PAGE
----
What’s been buzzing around Anaheim for a few weeks is bleeding into the media (OC Register and VOC): during tonight’s closed session, the Anaheim City Council is expected to settle the ACLU’s lawsuit (for which the lead plaintiff is Anaheim City School District Trustee Jose F. Moreno) to replace the city’s at-large council elections with a system of single-member council districts.
As part of the settlement, it is expected the City Council will agree to carve the city into four single-member districts and then put it to the voters. The judge can’t impose single-member districts by judicial fiat since Anaheim is a charter city; it requires amending the city charter, which can only be done by a vote of the people.
There’s no reason single-member districts couldn’t be placed on the June ballot in hopes of obtaining a”yes” vote that would put single-member districts in place for the November council elections. My guess is the ACLU, the plaintiffs and the rest of the single-member district Coalition of the Left prefer a November election on the grounds its higher (and more Democratic) turnout increase the odds of voter approval.
As readers know, in 2013 the council voted to create four at-large council districts (which doesn’t require amending the charter), and to place on the June ballot measures asking voters to a) incorporate at-large council districts into the city charter and b) whether they want to increase the council to six members. City staff was subsequently instructed to create districts for both a four- and six-seat council, for the city council’s consideration and adoption.
My assumption is the expected settlement would include removal of at least the at-large districts question from the June ballot.
If the settlement tracks with what is being reported and discussed, there will be no impact on the November election, which could prove to be the last time Anaheim citizens will be able to vote for or against any and all council candidates – and not have their choices limited only to those who happen to live in their districts.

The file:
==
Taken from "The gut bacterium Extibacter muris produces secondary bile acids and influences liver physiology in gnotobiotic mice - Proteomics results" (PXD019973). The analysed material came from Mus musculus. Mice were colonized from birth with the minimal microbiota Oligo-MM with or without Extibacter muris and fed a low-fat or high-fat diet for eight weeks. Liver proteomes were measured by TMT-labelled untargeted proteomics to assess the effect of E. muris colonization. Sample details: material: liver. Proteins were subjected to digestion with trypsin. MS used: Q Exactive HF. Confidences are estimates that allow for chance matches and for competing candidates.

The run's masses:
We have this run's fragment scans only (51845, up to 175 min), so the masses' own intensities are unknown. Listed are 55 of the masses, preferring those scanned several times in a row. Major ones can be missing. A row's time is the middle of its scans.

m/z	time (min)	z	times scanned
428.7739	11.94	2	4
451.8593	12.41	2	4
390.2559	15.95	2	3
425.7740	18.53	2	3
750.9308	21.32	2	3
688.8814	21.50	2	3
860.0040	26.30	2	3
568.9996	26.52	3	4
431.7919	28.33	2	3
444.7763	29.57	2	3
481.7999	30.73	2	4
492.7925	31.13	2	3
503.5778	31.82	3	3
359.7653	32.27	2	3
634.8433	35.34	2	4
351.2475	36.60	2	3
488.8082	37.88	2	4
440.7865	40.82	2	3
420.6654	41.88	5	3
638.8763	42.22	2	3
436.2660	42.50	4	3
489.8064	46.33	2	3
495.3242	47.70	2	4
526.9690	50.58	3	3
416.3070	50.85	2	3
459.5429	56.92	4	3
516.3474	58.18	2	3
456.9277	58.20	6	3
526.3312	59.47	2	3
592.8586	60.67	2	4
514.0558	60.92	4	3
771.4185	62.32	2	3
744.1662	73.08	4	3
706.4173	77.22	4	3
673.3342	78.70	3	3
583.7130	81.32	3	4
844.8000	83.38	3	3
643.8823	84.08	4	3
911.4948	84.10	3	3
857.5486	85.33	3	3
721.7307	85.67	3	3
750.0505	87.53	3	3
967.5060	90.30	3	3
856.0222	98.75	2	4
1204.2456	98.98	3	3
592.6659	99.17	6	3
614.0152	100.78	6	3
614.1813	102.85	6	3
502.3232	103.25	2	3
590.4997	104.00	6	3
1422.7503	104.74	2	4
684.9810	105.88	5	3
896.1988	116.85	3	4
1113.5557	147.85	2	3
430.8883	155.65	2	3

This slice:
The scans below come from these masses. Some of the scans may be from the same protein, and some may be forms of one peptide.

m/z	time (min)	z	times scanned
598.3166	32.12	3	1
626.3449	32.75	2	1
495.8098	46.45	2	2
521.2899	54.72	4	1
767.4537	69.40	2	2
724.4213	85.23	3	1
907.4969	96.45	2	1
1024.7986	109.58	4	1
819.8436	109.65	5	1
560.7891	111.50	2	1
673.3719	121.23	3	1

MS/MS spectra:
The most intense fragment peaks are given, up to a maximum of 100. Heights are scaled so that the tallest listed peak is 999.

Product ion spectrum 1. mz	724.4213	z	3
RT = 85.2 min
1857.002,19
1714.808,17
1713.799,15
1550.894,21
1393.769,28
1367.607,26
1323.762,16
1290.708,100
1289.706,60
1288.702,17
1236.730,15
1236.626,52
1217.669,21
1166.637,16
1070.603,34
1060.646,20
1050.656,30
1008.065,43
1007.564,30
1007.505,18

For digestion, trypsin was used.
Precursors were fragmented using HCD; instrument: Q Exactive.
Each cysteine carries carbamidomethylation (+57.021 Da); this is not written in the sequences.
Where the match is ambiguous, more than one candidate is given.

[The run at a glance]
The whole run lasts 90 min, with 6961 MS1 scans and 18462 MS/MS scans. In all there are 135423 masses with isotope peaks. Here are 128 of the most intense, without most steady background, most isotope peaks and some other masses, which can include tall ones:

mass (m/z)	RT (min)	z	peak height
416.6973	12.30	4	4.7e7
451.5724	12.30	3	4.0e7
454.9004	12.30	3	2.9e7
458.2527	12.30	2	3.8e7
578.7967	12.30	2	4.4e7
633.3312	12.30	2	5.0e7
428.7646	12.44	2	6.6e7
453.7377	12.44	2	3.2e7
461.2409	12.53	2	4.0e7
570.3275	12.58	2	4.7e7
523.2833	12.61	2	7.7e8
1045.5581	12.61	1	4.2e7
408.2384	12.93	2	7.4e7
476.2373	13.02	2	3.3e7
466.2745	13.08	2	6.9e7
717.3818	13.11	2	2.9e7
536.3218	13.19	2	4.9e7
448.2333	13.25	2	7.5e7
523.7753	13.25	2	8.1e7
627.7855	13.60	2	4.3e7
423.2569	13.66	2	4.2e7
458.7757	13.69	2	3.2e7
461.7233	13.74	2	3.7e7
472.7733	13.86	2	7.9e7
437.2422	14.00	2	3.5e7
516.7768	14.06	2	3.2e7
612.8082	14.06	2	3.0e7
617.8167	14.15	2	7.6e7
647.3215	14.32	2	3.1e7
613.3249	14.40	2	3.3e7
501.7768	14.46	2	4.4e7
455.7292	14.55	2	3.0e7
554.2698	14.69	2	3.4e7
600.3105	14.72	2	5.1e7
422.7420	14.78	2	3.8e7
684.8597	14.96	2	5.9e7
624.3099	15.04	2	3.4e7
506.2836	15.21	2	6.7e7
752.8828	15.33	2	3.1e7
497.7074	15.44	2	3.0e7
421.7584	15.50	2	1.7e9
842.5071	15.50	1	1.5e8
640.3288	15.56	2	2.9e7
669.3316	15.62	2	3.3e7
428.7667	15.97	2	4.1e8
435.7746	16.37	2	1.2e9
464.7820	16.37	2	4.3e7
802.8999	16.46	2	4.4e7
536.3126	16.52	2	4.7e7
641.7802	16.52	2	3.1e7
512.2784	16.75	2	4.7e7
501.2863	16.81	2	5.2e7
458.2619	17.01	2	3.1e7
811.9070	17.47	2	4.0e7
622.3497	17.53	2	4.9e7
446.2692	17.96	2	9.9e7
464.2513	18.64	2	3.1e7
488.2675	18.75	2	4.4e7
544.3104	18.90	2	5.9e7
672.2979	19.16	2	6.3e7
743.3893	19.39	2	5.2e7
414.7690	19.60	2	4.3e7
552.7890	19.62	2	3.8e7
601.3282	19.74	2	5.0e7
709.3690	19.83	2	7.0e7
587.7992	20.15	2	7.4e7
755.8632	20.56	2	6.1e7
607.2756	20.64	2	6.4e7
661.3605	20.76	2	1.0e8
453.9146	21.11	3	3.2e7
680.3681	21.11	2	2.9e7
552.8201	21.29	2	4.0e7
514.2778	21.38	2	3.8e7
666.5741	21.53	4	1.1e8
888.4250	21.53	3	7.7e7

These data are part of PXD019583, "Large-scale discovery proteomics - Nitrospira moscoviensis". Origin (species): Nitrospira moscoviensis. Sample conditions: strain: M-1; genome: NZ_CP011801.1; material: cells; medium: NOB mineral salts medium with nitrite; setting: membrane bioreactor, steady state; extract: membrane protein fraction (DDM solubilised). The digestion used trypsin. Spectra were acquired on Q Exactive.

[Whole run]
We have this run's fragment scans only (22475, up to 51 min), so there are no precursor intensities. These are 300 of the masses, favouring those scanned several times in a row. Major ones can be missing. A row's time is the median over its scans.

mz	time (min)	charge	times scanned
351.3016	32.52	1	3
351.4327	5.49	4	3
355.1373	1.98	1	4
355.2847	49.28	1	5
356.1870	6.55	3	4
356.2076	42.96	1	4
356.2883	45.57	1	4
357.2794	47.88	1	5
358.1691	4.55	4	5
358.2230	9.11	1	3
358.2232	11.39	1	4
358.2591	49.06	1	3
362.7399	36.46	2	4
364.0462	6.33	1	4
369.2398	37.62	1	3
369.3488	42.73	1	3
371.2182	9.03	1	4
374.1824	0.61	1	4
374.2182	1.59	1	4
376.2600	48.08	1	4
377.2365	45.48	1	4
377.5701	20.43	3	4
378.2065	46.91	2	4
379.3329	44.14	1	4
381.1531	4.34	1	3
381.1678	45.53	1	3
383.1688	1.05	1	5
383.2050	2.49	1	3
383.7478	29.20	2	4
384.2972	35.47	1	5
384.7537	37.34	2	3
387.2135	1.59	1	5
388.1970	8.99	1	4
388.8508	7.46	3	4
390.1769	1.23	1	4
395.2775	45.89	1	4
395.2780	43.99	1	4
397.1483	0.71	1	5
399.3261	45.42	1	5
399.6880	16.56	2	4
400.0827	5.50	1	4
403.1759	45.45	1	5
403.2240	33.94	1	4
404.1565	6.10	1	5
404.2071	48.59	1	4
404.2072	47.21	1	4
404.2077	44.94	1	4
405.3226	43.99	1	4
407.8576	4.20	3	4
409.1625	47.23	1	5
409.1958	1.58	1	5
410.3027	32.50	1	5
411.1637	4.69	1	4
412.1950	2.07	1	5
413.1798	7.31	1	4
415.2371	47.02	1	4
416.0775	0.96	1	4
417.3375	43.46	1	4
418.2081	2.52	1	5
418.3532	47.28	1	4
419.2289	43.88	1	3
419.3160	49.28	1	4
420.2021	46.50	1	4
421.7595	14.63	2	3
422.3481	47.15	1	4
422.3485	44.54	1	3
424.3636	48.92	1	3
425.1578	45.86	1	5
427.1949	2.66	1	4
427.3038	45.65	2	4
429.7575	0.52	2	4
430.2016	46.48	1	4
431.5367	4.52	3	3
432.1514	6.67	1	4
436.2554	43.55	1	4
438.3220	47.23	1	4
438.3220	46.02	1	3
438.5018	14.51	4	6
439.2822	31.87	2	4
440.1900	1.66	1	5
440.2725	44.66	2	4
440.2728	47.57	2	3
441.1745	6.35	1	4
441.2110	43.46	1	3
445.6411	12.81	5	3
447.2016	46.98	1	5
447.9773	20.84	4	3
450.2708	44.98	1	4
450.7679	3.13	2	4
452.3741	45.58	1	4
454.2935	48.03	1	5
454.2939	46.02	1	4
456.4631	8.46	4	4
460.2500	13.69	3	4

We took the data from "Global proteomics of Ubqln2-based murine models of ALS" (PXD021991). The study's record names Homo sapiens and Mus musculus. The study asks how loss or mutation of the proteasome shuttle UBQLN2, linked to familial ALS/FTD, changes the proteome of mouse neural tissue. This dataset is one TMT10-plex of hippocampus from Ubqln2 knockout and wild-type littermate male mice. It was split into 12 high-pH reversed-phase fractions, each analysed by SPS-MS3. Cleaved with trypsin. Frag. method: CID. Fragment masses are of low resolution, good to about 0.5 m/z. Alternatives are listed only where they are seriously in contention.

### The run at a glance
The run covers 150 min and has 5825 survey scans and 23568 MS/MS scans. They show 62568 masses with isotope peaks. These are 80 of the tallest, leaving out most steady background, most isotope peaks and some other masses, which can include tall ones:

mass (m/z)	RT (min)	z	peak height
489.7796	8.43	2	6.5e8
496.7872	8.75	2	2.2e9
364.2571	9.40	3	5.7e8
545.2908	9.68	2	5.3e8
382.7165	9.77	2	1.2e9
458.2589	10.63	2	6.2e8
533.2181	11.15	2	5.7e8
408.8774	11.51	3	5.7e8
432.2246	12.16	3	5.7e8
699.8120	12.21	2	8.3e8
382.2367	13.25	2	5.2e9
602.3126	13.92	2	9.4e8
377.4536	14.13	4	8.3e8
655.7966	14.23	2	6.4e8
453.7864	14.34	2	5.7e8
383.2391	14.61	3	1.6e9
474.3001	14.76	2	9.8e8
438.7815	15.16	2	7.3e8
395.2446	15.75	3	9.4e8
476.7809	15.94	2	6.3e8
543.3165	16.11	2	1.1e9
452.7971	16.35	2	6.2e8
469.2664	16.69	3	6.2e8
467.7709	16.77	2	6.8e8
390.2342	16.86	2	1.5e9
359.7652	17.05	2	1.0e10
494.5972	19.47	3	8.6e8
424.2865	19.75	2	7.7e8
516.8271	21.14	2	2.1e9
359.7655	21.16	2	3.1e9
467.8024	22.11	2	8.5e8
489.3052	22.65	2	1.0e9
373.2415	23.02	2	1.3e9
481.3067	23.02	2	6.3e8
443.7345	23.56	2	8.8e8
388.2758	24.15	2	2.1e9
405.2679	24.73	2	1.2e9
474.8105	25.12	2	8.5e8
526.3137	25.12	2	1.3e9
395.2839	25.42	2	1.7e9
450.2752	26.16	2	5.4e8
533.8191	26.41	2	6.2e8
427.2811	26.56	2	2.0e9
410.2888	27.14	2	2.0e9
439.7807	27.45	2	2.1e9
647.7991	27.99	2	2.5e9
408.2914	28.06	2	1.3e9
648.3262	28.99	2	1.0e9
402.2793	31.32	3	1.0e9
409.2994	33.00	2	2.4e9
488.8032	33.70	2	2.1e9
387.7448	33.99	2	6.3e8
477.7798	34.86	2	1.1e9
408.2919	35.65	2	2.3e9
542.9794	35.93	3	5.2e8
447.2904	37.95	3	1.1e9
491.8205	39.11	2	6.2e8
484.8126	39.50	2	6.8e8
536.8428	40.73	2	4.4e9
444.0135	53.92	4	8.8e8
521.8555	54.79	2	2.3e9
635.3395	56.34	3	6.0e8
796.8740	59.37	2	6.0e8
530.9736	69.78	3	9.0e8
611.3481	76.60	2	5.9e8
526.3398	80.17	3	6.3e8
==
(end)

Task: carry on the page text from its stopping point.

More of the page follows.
What If Anaheim Voters Reject Single-Member Council Districts?
What if, come November, Anaheim voters reject single-member council districts? That is an interesting question. Can a charter city be forced to adopt a different electoral system against the wishes of its citizens, as expressed in an election?
I have serious doubts whether Anaheim voters would adopt single-member districts. For one thing, there is no grass roots groundswell for them, no organized effort by proponents to place the question on the ballot other than badgering the city council to do it for them. The push for single-member districts has come from a generally left-wing coalition of activists and organizations (such as OCCORD, UNITE-HERE and the Democratic Party of Orange County). It’s the same people and groups who also push for retention policies, inclusionary housing mandates, “living wage” requirements, a gate tax and other liberal policies. With the exception of Mayor Tom Tait, the single-member district drive isn’t supported by Republicans leaders or organizations.
To the extent this Coalition of the Left has generated support from ordinary folks, it’s by telling them single-member districts will lead to more parks, better schools, cleaner neighborhoods — more of whatever it is someone wants.
Proponents claim single-member districts are necessary in order for Latinos to have representation on the Anaheim City Council. That notion — that a citizen can only be truly be represented by someone of the same ethnicity or race — goes against the belief in color-blind government. As a practical matter, the election of more Latino council candidates is a demographic inevitability. Left alone, demographics would assert themselves (sooner rather than later) in council elections, just as they have in Santa Ana, Westminster and Garden Grove. It doesn’t require liberal social engineers tinkering with election systems in an attempt to produce a city council with the desired complexion.
It will be interesting to learn the details of the settlement and what they portend for the city’s electoral future.